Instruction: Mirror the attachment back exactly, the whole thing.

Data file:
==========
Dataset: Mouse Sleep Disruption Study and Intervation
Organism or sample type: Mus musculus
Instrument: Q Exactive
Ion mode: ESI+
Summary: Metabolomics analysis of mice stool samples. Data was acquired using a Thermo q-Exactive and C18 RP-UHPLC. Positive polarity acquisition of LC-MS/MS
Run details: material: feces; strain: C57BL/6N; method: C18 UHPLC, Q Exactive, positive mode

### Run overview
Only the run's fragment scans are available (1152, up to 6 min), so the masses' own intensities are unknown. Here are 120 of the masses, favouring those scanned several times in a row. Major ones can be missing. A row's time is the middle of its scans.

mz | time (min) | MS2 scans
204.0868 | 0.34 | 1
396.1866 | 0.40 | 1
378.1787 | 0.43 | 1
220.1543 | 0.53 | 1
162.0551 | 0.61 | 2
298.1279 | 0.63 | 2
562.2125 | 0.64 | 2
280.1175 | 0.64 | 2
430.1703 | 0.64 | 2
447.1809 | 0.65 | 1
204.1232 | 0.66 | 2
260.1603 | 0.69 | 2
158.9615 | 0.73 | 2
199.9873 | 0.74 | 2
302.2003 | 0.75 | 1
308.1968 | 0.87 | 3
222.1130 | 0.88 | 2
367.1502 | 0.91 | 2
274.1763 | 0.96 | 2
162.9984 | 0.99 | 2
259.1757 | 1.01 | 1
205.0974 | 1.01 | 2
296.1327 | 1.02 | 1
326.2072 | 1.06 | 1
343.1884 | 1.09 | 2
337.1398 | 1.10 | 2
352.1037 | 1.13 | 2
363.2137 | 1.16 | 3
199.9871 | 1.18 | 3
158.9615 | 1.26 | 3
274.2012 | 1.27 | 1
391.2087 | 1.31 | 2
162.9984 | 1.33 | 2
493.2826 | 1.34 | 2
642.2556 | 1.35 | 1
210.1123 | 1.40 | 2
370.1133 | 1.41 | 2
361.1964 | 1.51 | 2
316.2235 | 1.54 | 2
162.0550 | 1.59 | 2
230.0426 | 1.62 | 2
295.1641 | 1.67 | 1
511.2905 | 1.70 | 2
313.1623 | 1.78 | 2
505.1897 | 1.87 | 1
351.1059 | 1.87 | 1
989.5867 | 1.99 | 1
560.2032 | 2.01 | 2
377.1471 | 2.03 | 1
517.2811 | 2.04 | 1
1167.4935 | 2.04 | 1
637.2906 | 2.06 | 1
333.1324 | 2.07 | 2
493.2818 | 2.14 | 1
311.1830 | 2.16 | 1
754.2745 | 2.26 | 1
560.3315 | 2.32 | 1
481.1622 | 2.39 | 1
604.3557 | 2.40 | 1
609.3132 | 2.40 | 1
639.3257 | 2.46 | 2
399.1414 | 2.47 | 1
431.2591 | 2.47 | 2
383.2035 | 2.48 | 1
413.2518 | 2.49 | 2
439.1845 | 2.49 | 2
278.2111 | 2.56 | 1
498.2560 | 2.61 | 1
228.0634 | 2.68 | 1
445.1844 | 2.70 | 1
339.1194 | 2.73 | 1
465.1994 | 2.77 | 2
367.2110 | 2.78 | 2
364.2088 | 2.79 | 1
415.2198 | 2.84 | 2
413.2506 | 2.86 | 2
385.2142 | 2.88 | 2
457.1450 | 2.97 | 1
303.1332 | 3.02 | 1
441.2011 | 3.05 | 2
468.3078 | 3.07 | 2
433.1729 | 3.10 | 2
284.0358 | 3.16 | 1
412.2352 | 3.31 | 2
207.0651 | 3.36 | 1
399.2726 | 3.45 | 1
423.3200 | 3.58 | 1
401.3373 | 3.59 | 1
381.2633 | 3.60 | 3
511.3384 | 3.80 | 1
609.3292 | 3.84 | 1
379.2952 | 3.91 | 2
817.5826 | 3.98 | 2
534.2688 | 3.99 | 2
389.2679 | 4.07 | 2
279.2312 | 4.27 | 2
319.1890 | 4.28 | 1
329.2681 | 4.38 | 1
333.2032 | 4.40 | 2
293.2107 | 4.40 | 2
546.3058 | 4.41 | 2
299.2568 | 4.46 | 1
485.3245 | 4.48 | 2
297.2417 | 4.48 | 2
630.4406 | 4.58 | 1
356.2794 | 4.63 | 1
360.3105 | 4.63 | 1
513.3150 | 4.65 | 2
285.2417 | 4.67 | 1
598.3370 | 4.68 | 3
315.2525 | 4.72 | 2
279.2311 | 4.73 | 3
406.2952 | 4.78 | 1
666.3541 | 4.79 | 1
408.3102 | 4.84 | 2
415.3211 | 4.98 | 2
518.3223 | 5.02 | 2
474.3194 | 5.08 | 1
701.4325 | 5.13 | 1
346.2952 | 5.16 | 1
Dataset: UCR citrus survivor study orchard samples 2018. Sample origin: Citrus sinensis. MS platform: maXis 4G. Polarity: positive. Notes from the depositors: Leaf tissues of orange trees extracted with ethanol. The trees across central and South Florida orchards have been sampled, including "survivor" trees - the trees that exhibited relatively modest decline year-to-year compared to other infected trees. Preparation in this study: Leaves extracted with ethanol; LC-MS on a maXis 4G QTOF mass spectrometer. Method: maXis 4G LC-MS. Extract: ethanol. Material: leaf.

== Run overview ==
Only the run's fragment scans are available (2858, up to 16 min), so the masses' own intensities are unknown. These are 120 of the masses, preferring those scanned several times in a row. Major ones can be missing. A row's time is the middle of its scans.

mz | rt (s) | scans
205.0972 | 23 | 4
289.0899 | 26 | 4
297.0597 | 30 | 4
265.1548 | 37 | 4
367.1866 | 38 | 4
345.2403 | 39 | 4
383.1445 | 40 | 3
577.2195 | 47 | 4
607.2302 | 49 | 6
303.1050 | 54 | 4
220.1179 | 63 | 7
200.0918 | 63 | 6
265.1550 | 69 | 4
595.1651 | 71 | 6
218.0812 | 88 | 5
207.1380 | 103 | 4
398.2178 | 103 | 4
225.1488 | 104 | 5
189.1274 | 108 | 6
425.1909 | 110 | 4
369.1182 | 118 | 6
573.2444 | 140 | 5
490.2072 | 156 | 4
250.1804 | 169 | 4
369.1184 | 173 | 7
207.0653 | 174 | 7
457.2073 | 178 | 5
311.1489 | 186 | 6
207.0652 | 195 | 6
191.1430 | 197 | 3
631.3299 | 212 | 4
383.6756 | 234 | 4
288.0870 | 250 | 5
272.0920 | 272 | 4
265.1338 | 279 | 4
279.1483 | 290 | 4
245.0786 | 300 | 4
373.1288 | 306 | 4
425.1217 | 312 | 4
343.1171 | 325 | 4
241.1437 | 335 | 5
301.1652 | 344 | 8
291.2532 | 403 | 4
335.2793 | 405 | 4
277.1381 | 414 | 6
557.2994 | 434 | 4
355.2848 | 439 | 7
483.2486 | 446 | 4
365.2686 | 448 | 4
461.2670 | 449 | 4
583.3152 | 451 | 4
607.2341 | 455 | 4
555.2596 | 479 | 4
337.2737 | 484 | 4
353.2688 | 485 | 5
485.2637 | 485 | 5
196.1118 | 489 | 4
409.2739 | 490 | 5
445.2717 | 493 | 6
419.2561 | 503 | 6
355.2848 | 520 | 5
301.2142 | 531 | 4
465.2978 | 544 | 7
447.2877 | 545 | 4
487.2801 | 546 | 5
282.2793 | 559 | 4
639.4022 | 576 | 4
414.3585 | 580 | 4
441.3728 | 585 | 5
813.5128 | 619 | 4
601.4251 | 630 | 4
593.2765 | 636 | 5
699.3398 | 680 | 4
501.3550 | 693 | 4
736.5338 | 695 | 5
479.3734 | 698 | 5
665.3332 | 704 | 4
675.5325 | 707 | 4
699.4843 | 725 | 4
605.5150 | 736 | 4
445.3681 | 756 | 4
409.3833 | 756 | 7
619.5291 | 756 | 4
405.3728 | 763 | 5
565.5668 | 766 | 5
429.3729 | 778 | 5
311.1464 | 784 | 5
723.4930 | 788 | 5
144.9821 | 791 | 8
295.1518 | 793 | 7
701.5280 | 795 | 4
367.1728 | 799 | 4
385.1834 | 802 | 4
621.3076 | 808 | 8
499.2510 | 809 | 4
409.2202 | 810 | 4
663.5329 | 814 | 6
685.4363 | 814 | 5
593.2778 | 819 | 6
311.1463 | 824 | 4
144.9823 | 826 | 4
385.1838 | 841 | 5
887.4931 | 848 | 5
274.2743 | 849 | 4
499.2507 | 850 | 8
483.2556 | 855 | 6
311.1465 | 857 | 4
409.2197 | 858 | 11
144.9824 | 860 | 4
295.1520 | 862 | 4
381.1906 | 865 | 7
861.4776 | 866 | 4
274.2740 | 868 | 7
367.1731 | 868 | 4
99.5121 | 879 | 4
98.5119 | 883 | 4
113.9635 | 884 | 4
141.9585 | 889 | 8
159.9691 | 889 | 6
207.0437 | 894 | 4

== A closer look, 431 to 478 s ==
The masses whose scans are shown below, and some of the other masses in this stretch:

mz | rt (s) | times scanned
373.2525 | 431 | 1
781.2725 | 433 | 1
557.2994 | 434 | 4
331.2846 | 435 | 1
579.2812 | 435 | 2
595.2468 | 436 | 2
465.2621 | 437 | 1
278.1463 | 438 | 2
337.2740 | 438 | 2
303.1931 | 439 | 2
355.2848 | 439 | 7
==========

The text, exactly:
Dataset: Mouse Sleep Disruption Study and Intervation
Organism or sample type: Mus musculus
Instrument: Q Exactive
Ion mode: ESI+
Summary: Metabolomics analysis of mice stool samples. Data was acquired using a Thermo q-Exactive and C18 RP-UHPLC. Positive polarity acquisition of LC-MS/MS
Run details: material: feces; strain: C57BL/6N; method: C18 UHPLC, Q Exactive, positive mode

### Run overview
Only the run's fragment scans are available (1152, up to 6 min), so the masses' own intensities are unknown. Here are 120 of the masses, favouring those scanned several times in a row. Major ones can be missing. A row's time is the middle of its scans.

mz | time (min) | MS2 scans
204.0868 | 0.34 | 1
396.1866 | 0.40 | 1
378.1787 | 0.43 | 1
220.1543 | 0.53 | 1
162.0551 | 0.61 | 2
298.1279 | 0.63 | 2
562.2125 | 0.64 | 2
280.1175 | 0.64 | 2
430.1703 | 0.64 | 2
447.1809 | 0.65 | 1
204.1232 | 0.66 | 2
260.1603 | 0.69 | 2
158.9615 | 0.73 | 2
199.9873 | 0.74 | 2
302.2003 | 0.75 | 1
308.1968 | 0.87 | 3
222.1130 | 0.88 | 2
367.1502 | 0.91 | 2
274.1763 | 0.96 | 2
162.9984 | 0.99 | 2
259.1757 | 1.01 | 1
205.0974 | 1.01 | 2
296.1327 | 1.02 | 1
326.2072 | 1.06 | 1
343.1884 | 1.09 | 2
337.1398 | 1.10 | 2
352.1037 | 1.13 | 2
363.2137 | 1.16 | 3
199.9871 | 1.18 | 3
158.9615 | 1.26 | 3
274.2012 | 1.27 | 1
391.2087 | 1.31 | 2
162.9984 | 1.33 | 2
493.2826 | 1.34 | 2
642.2556 | 1.35 | 1
210.1123 | 1.40 | 2
370.1133 | 1.41 | 2
361.1964 | 1.51 | 2
316.2235 | 1.54 | 2
162.0550 | 1.59 | 2
230.0426 | 1.62 | 2
295.1641 | 1.67 | 1
511.2905 | 1.70 | 2
313.1623 | 1.78 | 2
505.1897 | 1.87 | 1
351.1059 | 1.87 | 1
989.5867 | 1.99 | 1
560.2032 | 2.01 | 2
377.1471 | 2.03 | 1
517.2811 | 2.04 | 1
1167.4935 | 2.04 | 1
637.2906 | 2.06 | 1
333.1324 | 2.07 | 2
493.2818 | 2.14 | 1
311.1830 | 2.16 | 1
754.2745 | 2.26 | 1
560.3315 | 2.32 | 1
481.1622 | 2.39 | 1
604.3557 | 2.40 | 1
609.3132 | 2.40 | 1
639.3257 | 2.46 | 2
399.1414 | 2.47 | 1
431.2591 | 2.47 | 2
383.2035 | 2.48 | 1
413.2518 | 2.49 | 2
439.1845 | 2.49 | 2
278.2111 | 2.56 | 1
498.2560 | 2.61 | 1
228.0634 | 2.68 | 1
445.1844 | 2.70 | 1
339.1194 | 2.73 | 1
465.1994 | 2.77 | 2
367.2110 | 2.78 | 2
364.2088 | 2.79 | 1
415.2198 | 2.84 | 2
413.2506 | 2.86 | 2
385.2142 | 2.88 | 2
457.1450 | 2.97 | 1
303.1332 | 3.02 | 1
441.2011 | 3.05 | 2
468.3078 | 3.07 | 2
433.1729 | 3.10 | 2
284.0358 | 3.16 | 1
412.2352 | 3.31 | 2
207.0651 | 3.36 | 1
399.2726 | 3.45 | 1
423.3200 | 3.58 | 1
401.3373 | 3.59 | 1
381.2633 | 3.60 | 3
511.3384 | 3.80 | 1
609.3292 | 3.84 | 1
379.2952 | 3.91 | 2
817.5826 | 3.98 | 2
534.2688 | 3.99 | 2
389.2679 | 4.07 | 2
279.2312 | 4.27 | 2
319.1890 | 4.28 | 1
329.2681 | 4.38 | 1
333.2032 | 4.40 | 2
293.2107 | 4.40 | 2
546.3058 | 4.41 | 2
299.2568 | 4.46 | 1
485.3245 | 4.48 | 2
297.2417 | 4.48 | 2
630.4406 | 4.58 | 1
356.2794 | 4.63 | 1
360.3105 | 4.63 | 1
513.3150 | 4.65 | 2
285.2417 | 4.67 | 1
598.3370 | 4.68 | 3
315.2525 | 4.72 | 2
279.2311 | 4.73 | 3
406.2952 | 4.78 | 1
666.3541 | 4.79 | 1
408.3102 | 4.84 | 2
415.3211 | 4.98 | 2
518.3223 | 5.02 | 2
474.3194 | 5.08 | 1
701.4325 | 5.13 | 1
346.2952 | 5.16 | 1
Dataset: UCR citrus survivor study orchard samples 2018. Sample origin: Citrus sinensis. MS platform: maXis 4G. Polarity: positive. Notes from the depositors: Leaf tissues of orange trees extracted with ethanol. The trees across central and South Florida orchards have been sampled, including "survivor" trees - the trees that exhibited relatively modest decline year-to-year compared to other infected trees. Preparation in this study: Leaves extracted with ethanol; LC-MS on a maXis 4G QTOF mass spectrometer. Method: maXis 4G LC-MS. Extract: ethanol. Material: leaf.

== Run overview ==
Only the run's fragment scans are available (2858, up to 16 min), so the masses' own intensities are unknown. These are 120 of the masses, preferring those scanned several times in a row. Major ones can be missing. A row's time is the middle of its scans.

mz | rt (s) | scans
205.0972 | 23 | 4
289.0899 | 26 | 4
297.0597 | 30 | 4
265.1548 | 37 | 4
367.1866 | 38 | 4
345.2403 | 39 | 4
383.1445 | 40 | 3
577.2195 | 47 | 4
607.2302 | 49 | 6
303.1050 | 54 | 4
220.1179 | 63 | 7
200.0918 | 63 | 6
265.1550 | 69 | 4
595.1651 | 71 | 6
218.0812 | 88 | 5
207.1380 | 103 | 4
398.2178 | 103 | 4
225.1488 | 104 | 5
189.1274 | 108 | 6
425.1909 | 110 | 4
369.1182 | 118 | 6
573.2444 | 140 | 5
490.2072 | 156 | 4
250.1804 | 169 | 4
369.1184 | 173 | 7
207.0653 | 174 | 7
457.2073 | 178 | 5
311.1489 | 186 | 6
207.0652 | 195 | 6
191.1430 | 197 | 3
631.3299 | 212 | 4
383.6756 | 234 | 4
288.0870 | 250 | 5
272.0920 | 272 | 4
265.1338 | 279 | 4
279.1483 | 290 | 4
245.0786 | 300 | 4
373.1288 | 306 | 4
425.1217 | 312 | 4
343.1171 | 325 | 4
241.1437 | 335 | 5
301.1652 | 344 | 8
291.2532 | 403 | 4
335.2793 | 405 | 4
277.1381 | 414 | 6
557.2994 | 434 | 4
355.2848 | 439 | 7
483.2486 | 446 | 4
365.2686 | 448 | 4
461.2670 | 449 | 4
583.3152 | 451 | 4
607.2341 | 455 | 4
555.2596 | 479 | 4
337.2737 | 484 | 4
353.2688 | 485 | 5
485.2637 | 485 | 5
196.1118 | 489 | 4
409.2739 | 490 | 5
445.2717 | 493 | 6
419.2561 | 503 | 6
355.2848 | 520 | 5
301.2142 | 531 | 4
465.2978 | 544 | 7
447.2877 | 545 | 4
487.2801 | 546 | 5
282.2793 | 559 | 4
639.4022 | 576 | 4
414.3585 | 580 | 4
441.3728 | 585 | 5
813.5128 | 619 | 4
601.4251 | 630 | 4
593.2765 | 636 | 5
699.3398 | 680 | 4
501.3550 | 693 | 4
736.5338 | 695 | 5
479.3734 | 698 | 5
665.3332 | 704 | 4
675.5325 | 707 | 4
699.4843 | 725 | 4
605.5150 | 736 | 4
445.3681 | 756 | 4
409.3833 | 756 | 7
619.5291 | 756 | 4
405.3728 | 763 | 5
565.5668 | 766 | 5
429.3729 | 778 | 5
311.1464 | 784 | 5
723.4930 | 788 | 5
144.9821 | 791 | 8
295.1518 | 793 | 7
701.5280 | 795 | 4
367.1728 | 799 | 4
385.1834 | 802 | 4
621.3076 | 808 | 8
499.2510 | 809 | 4
409.2202 | 810 | 4
663.5329 | 814 | 6
685.4363 | 814 | 5
593.2778 | 819 | 6
311.1463 | 824 | 4
144.9823 | 826 | 4
385.1838 | 841 | 5
887.4931 | 848 | 5
274.2743 | 849 | 4
499.2507 | 850 | 8
483.2556 | 855 | 6
311.1465 | 857 | 4
409.2197 | 858 | 11
144.9824 | 860 | 4
295.1520 | 862 | 4
381.1906 | 865 | 7
861.4776 | 866 | 4
274.2740 | 868 | 7
367.1731 | 868 | 4
99.5121 | 879 | 4
98.5119 | 883 | 4
113.9635 | 884 | 4
141.9585 | 889 | 8
159.9691 | 889 | 6
207.0437 | 894 | 4

== A closer look, 431 to 478 s ==
The masses whose scans are shown below, and some of the other masses in this stretch:

mz | rt (s) | times scanned
373.2525 | 431 | 1
781.2725 | 433 | 1
557.2994 | 434 | 4
331.2846 | 435 | 1
579.2812 | 435 | 2
595.2468 | 436 | 2
465.2621 | 437 | 1
278.1463 | 438 | 2
337.2740 | 438 | 2
303.1931 | 439 | 2
355.2848 | 439 | 7